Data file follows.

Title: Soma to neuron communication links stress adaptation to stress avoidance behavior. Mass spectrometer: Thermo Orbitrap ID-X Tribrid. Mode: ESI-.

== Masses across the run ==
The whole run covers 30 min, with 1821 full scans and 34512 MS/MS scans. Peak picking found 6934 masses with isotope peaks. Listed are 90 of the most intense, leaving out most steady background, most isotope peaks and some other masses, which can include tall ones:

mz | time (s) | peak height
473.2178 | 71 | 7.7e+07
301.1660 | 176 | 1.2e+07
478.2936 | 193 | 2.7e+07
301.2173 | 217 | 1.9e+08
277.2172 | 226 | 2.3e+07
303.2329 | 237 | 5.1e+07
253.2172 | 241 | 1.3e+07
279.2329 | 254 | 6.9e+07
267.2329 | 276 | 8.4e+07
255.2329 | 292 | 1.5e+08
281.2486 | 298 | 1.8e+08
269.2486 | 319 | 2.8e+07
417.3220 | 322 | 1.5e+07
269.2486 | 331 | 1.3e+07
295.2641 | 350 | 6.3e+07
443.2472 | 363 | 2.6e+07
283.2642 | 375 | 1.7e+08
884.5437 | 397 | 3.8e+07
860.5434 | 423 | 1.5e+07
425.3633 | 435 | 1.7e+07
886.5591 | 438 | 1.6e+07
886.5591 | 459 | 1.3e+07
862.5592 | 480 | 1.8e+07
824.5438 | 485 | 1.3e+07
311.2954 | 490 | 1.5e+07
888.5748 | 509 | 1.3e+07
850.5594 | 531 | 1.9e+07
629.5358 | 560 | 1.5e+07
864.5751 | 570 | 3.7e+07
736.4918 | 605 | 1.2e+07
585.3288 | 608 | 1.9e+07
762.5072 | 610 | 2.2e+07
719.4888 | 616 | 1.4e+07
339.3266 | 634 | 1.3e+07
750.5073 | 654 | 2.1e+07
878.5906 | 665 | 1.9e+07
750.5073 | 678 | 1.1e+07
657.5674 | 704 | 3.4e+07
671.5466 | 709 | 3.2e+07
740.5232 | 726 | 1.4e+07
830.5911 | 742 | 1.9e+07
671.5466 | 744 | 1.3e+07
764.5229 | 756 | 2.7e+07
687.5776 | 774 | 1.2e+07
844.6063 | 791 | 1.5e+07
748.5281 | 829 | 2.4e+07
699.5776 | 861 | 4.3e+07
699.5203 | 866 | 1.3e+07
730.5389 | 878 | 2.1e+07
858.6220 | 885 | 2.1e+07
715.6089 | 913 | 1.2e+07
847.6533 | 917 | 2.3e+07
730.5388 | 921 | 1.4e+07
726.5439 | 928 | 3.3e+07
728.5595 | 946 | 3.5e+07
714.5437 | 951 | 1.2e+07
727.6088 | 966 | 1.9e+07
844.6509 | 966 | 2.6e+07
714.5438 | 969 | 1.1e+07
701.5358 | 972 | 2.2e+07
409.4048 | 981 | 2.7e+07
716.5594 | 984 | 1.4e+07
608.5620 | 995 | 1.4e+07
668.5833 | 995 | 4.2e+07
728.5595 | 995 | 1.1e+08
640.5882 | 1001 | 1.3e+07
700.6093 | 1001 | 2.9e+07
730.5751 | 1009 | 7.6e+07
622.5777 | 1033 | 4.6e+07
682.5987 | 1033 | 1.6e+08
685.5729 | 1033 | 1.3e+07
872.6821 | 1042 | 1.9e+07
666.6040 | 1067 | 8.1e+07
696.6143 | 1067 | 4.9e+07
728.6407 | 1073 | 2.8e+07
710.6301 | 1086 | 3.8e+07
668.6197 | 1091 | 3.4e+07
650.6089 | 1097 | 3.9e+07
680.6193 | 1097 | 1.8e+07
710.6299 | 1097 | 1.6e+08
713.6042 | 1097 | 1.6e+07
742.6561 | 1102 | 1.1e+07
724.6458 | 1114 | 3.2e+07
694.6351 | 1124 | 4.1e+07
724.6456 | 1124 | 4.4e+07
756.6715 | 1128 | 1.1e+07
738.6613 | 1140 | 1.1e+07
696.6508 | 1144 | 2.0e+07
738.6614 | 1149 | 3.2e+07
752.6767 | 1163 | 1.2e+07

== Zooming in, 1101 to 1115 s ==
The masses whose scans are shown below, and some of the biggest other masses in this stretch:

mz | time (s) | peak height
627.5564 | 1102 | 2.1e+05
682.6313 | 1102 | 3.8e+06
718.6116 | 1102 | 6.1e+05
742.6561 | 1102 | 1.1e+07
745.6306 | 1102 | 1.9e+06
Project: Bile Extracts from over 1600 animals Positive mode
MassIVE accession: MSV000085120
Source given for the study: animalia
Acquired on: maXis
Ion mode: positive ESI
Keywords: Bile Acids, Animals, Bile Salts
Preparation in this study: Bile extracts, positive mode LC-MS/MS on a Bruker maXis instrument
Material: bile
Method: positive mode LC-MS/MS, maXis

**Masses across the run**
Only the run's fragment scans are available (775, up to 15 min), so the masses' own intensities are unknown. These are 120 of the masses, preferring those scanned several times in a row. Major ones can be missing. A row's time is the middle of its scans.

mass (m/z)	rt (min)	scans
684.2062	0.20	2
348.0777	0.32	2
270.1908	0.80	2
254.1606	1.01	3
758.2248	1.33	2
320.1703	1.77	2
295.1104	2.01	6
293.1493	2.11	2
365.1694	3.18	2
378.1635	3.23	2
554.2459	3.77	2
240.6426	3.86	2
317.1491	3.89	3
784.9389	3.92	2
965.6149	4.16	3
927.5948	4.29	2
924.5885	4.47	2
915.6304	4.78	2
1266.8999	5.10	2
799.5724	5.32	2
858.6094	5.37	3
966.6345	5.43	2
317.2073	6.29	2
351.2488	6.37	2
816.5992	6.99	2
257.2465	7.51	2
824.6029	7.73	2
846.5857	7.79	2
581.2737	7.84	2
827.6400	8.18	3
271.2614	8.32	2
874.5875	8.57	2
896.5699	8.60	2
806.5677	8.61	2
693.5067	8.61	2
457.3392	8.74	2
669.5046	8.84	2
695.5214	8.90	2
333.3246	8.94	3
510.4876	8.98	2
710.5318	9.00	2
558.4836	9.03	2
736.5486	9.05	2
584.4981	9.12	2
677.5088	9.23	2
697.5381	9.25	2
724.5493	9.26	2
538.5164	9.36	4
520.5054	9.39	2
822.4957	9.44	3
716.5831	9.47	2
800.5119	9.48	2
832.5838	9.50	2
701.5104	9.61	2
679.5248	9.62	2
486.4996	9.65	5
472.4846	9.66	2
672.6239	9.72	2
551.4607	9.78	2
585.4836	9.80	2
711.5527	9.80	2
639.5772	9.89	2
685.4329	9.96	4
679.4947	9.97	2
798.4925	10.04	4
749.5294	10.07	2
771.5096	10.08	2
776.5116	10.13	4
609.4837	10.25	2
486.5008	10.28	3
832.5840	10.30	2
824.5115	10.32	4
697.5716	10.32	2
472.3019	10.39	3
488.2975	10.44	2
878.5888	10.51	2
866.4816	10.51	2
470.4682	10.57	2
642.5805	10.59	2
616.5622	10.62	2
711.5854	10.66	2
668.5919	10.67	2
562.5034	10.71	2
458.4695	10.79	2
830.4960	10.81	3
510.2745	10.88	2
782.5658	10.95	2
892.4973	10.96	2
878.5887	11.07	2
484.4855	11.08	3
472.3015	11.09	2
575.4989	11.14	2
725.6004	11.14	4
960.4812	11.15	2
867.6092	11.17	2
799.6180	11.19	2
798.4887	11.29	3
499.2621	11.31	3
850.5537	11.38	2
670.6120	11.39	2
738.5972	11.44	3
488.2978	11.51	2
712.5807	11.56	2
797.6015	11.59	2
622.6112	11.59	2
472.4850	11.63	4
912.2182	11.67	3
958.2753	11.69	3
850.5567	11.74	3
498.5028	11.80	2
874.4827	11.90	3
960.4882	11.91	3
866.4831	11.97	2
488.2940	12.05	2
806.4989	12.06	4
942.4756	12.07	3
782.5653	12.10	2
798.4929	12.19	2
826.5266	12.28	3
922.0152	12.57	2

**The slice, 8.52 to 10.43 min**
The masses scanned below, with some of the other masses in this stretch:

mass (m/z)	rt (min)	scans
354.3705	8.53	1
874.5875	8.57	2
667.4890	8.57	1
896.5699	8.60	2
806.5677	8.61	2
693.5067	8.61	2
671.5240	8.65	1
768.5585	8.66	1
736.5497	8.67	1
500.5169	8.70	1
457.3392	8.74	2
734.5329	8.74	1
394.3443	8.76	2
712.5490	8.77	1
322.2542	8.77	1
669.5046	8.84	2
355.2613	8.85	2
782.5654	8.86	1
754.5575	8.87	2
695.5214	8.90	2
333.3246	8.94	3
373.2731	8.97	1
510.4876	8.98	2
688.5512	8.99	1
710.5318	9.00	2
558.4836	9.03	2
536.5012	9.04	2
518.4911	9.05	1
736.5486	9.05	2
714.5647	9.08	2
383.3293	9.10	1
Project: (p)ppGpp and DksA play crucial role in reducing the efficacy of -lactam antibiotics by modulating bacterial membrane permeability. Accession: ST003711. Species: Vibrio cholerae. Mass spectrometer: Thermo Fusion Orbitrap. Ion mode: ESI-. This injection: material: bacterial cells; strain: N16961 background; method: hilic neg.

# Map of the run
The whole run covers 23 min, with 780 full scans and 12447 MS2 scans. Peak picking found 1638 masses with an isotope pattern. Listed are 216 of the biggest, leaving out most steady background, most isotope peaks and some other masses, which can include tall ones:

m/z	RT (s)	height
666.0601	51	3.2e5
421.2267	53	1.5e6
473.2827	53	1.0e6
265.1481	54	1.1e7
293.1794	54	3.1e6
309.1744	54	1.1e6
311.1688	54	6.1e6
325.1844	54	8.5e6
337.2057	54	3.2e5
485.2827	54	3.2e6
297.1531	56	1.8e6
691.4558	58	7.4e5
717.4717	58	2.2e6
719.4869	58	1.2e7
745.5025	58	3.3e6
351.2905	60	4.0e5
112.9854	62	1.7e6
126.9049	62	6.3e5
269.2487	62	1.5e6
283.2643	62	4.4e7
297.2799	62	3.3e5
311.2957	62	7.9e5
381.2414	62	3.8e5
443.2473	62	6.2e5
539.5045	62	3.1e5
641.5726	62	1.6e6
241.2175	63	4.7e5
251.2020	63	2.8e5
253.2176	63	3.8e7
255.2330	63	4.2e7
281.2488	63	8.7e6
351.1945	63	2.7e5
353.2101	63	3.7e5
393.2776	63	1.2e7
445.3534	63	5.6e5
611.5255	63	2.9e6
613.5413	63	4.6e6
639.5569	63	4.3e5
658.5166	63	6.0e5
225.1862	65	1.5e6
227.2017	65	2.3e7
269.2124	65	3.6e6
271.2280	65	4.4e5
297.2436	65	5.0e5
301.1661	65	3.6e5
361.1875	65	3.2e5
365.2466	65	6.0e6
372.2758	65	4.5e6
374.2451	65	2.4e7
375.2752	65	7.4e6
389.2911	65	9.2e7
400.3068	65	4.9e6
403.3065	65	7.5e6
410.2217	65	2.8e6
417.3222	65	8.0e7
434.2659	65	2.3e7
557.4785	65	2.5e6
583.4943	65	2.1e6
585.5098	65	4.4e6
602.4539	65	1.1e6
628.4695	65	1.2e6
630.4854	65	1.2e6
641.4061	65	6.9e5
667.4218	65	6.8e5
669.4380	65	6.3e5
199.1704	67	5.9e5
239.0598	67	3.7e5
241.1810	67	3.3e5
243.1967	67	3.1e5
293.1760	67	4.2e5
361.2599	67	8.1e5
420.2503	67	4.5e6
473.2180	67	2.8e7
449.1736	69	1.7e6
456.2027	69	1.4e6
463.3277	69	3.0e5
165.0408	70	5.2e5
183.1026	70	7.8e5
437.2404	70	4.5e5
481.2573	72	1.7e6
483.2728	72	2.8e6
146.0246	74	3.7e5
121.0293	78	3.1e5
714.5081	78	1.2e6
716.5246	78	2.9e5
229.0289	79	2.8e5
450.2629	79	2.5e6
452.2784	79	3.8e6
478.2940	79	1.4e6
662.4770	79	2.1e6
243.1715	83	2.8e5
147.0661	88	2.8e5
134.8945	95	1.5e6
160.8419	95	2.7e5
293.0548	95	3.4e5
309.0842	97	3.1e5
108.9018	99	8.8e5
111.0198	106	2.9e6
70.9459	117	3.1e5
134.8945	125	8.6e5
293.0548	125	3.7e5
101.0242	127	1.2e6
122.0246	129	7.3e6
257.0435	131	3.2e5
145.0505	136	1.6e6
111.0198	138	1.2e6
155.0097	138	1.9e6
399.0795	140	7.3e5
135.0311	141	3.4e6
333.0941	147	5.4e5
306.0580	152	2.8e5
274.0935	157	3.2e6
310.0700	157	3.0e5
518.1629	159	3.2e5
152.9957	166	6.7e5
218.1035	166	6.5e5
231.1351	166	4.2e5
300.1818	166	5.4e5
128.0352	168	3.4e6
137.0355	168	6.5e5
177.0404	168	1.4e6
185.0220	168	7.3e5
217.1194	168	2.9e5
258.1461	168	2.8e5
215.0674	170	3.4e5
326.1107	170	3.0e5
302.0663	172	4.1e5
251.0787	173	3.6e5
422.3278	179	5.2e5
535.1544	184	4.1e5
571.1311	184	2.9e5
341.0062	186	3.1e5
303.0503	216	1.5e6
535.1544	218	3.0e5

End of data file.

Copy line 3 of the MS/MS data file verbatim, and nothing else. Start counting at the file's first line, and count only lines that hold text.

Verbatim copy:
The whole run covers 30 min, with 1821 full scans and 34512 MS/MS scans. Peak picking found 6934 masses with isotope peaks. Listed are 90 of the most intense, leaving out most steady background, most isotope peaks and some other masses, which can include tall ones: